The move will add to growing pressure on Gwaradzimba to return Mawere's
companies, some of which have been sold under unclear circumstances.

The latest move will help expose murky management of ARL and SMM
affairs. It is also likely to increase calls for a parliamentary
investigation into the saga which has drawn in President Robert Mugabe,
Defence minister Emmerson Mnangagwa, Justice minister Patrick Chinamasa,
Reserve Bank governor Gideon Gono and many other players lurking in the
background. There are ongoing talks at the highest level of government to
resolve the issue.

Mugabe and Gono want Mawere to get back his assets as part of the
process to close the chapter of lawlessness and company seizures, while
Chinamasa, Mnangagwa and Gwaradzimba have said the courts should decide the
fate of the company.

Gwaradzimba is getting a staggering 6% of gross SMM proceeds and earns
more than shareholders. SMM used to generate US$400 million annually.

While all the other players have defined interests in the issue, it is
not clear how Mnangagwa comes in.
TAP has been persistently pushing to recover its monies from

Kaleb Robinson Zulu, TAP chairman, wrote a letter on March 23 to
Finance minister Tendai Biti asking for assistance to recover the funds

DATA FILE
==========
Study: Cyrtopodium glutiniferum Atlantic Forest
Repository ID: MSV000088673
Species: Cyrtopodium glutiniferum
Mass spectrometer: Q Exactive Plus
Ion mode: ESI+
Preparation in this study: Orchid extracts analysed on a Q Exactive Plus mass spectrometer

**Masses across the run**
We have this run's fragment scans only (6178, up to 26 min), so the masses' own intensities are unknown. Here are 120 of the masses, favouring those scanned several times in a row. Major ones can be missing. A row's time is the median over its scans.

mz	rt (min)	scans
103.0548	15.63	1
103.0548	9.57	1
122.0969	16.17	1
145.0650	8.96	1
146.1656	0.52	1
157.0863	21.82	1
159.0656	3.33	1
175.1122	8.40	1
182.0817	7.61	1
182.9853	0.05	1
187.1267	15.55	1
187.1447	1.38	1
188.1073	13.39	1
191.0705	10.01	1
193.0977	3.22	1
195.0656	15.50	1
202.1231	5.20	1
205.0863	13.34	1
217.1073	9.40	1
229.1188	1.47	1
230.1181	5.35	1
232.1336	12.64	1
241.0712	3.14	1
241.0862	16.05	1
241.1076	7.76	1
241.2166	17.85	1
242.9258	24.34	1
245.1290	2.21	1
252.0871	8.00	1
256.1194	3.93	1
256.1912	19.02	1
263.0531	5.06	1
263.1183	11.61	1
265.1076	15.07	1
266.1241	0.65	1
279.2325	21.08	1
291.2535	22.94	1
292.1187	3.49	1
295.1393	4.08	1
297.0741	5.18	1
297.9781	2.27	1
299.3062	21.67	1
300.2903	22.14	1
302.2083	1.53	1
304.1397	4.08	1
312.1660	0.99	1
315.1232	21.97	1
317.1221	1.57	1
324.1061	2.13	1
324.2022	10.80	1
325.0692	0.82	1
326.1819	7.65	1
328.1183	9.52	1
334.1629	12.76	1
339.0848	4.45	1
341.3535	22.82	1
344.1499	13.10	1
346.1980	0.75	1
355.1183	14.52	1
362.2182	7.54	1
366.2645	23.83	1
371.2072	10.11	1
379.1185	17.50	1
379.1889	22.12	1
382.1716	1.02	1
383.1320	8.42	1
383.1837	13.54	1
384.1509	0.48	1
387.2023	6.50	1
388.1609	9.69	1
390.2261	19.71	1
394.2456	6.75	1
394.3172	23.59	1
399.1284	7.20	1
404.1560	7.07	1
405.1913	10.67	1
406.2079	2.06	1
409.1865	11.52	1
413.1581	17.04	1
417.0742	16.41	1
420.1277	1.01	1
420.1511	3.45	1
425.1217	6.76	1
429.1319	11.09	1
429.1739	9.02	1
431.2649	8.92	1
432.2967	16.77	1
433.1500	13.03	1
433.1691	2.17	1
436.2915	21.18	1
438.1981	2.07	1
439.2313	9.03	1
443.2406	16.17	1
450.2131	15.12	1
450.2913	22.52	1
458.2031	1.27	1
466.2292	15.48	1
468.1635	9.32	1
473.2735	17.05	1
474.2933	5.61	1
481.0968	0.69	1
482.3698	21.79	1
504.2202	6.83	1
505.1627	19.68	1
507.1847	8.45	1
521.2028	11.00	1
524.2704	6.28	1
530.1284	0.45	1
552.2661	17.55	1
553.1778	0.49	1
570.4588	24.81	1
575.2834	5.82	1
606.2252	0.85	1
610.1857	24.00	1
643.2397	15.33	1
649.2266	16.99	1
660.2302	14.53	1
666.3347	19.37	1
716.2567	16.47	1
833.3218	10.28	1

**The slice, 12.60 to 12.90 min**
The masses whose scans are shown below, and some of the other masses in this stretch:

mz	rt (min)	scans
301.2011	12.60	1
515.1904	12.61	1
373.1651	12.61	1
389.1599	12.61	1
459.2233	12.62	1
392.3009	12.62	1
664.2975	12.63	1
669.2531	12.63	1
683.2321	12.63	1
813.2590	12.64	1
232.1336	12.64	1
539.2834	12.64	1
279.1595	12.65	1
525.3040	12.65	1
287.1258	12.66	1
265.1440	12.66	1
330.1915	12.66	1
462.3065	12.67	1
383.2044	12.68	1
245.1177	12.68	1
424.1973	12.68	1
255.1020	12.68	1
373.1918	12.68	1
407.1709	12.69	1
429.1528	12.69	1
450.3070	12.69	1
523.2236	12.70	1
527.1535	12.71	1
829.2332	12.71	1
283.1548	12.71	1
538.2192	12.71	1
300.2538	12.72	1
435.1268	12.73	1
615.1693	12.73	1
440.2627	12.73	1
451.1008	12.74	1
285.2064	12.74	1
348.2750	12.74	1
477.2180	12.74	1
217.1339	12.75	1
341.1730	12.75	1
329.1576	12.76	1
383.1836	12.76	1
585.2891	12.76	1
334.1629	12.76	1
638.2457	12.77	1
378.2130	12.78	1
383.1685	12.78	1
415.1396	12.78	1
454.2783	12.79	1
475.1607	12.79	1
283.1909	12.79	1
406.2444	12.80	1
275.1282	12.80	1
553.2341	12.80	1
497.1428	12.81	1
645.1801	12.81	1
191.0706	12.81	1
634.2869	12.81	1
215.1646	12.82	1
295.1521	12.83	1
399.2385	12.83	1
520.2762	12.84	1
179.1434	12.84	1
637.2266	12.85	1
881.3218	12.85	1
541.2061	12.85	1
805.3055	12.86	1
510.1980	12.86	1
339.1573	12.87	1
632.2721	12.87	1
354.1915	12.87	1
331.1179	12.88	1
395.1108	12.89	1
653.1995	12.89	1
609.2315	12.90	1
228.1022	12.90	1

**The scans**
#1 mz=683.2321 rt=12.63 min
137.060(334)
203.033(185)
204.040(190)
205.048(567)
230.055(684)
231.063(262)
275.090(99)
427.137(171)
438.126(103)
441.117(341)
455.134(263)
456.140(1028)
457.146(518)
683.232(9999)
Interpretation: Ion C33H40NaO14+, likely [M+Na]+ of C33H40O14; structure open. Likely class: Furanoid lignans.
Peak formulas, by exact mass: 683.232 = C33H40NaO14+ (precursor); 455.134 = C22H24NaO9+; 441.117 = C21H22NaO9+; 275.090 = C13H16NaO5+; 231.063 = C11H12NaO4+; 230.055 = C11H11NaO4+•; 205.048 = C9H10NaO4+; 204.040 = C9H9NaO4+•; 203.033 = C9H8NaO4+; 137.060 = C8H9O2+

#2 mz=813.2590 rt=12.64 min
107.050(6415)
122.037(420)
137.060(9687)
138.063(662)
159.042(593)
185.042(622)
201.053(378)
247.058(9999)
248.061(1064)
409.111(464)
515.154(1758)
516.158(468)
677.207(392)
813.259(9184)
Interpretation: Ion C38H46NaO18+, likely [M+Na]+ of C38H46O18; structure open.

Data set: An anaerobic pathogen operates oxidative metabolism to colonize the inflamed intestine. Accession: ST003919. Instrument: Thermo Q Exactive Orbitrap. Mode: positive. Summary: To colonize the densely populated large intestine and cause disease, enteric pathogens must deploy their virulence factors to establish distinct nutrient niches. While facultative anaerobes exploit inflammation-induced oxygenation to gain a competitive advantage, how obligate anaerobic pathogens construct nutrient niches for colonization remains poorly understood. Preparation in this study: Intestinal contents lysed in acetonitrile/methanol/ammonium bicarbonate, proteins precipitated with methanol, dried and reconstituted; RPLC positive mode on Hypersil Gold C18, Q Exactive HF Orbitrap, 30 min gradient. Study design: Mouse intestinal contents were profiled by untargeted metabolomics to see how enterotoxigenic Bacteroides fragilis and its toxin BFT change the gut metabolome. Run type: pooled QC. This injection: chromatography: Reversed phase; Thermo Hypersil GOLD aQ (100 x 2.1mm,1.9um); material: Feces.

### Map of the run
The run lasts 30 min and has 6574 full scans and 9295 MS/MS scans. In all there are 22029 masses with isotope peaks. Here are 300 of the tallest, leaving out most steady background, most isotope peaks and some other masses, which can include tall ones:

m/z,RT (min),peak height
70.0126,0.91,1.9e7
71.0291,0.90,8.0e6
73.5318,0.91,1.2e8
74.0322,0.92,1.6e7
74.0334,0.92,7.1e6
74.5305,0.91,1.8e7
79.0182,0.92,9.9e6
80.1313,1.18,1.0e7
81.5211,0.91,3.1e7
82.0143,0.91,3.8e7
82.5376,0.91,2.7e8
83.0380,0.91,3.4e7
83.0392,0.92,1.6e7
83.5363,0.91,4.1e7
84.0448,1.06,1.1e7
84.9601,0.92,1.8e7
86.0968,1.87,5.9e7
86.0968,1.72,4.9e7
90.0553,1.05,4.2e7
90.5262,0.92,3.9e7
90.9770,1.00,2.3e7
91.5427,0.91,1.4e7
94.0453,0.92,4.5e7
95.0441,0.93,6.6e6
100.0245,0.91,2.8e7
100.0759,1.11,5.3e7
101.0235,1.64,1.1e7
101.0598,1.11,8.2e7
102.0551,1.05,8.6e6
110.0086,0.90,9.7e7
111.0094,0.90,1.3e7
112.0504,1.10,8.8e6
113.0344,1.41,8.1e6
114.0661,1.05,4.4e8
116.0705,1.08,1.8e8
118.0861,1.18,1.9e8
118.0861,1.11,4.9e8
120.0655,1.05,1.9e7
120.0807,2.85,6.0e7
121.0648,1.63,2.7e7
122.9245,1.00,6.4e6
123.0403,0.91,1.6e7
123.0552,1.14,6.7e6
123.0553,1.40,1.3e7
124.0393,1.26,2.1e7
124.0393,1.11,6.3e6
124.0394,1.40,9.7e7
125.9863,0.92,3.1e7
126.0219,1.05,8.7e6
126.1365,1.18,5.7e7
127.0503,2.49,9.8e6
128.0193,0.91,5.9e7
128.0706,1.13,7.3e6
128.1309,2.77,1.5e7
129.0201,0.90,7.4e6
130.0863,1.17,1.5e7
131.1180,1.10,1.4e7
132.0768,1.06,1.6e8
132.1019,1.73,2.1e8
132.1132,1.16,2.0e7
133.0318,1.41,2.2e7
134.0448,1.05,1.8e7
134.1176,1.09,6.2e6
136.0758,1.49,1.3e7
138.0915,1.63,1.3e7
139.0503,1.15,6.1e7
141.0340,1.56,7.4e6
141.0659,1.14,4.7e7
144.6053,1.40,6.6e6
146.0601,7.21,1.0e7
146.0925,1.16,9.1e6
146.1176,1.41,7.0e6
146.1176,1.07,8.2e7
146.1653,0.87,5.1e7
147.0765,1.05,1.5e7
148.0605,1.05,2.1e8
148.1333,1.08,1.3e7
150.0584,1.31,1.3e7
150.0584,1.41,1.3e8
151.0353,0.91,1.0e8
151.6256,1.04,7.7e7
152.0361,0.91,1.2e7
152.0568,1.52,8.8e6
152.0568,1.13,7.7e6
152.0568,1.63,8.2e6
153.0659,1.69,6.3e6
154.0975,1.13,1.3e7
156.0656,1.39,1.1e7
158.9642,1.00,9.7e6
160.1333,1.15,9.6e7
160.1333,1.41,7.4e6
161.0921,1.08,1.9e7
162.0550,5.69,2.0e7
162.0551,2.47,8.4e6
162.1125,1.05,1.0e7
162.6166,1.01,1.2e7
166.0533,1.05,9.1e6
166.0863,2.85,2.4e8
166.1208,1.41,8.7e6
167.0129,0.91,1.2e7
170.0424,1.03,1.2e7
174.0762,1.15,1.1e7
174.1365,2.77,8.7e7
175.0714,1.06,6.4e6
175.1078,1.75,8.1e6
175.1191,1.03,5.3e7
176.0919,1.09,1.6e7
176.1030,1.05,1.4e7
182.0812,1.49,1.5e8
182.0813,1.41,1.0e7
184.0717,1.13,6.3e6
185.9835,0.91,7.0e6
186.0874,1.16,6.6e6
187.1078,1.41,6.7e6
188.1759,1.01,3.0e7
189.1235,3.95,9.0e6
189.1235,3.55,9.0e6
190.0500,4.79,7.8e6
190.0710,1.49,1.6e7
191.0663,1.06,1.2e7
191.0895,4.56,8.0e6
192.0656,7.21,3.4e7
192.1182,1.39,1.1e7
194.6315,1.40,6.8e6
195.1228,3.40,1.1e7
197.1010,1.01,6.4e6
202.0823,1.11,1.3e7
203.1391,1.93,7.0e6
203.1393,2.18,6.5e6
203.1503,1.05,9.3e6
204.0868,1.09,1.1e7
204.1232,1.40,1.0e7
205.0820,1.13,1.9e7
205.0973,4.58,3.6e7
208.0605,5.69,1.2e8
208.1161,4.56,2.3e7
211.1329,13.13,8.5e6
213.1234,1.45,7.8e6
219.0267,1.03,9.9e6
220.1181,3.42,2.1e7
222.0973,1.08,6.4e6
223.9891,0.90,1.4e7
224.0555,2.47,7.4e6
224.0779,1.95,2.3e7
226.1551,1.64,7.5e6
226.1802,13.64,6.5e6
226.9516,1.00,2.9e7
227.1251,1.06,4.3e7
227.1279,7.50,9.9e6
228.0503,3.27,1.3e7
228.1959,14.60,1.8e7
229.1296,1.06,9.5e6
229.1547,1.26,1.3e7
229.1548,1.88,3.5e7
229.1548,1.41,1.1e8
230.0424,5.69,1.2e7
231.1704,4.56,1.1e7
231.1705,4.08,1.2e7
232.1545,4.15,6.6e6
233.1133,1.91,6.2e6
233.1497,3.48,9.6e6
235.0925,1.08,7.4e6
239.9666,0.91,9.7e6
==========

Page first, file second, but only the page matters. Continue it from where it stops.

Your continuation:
taken by Gwradzimba.

The letter, also copied to Industry and Commerce minister Welshman
Ncube and his Regional Integration and International Cooperation counterpart
Priscillah Misihairabwi-Mushonga, asked Biti to help TAP to recover a sum of
US$698 688,75 from Gwaradzimba which he took in his capacity as a government
agent after being appointed SMM administrator.

Although ARL and SMM have no direct corporate structural connection,
Mawere is the ultimate shareholder of both of them.

The letter said after he was appointed SMM administrator via a
presidential powers-designed instrument, Gwaradzimba arrived in Zambia and
assumed "control, management and all plenary powers of shareholders,
directors and officials of TAP Building Products Ltd with effect of 30
January 2006".

Substantive TAP shareholders however fought Gwaradzimba in the Zambian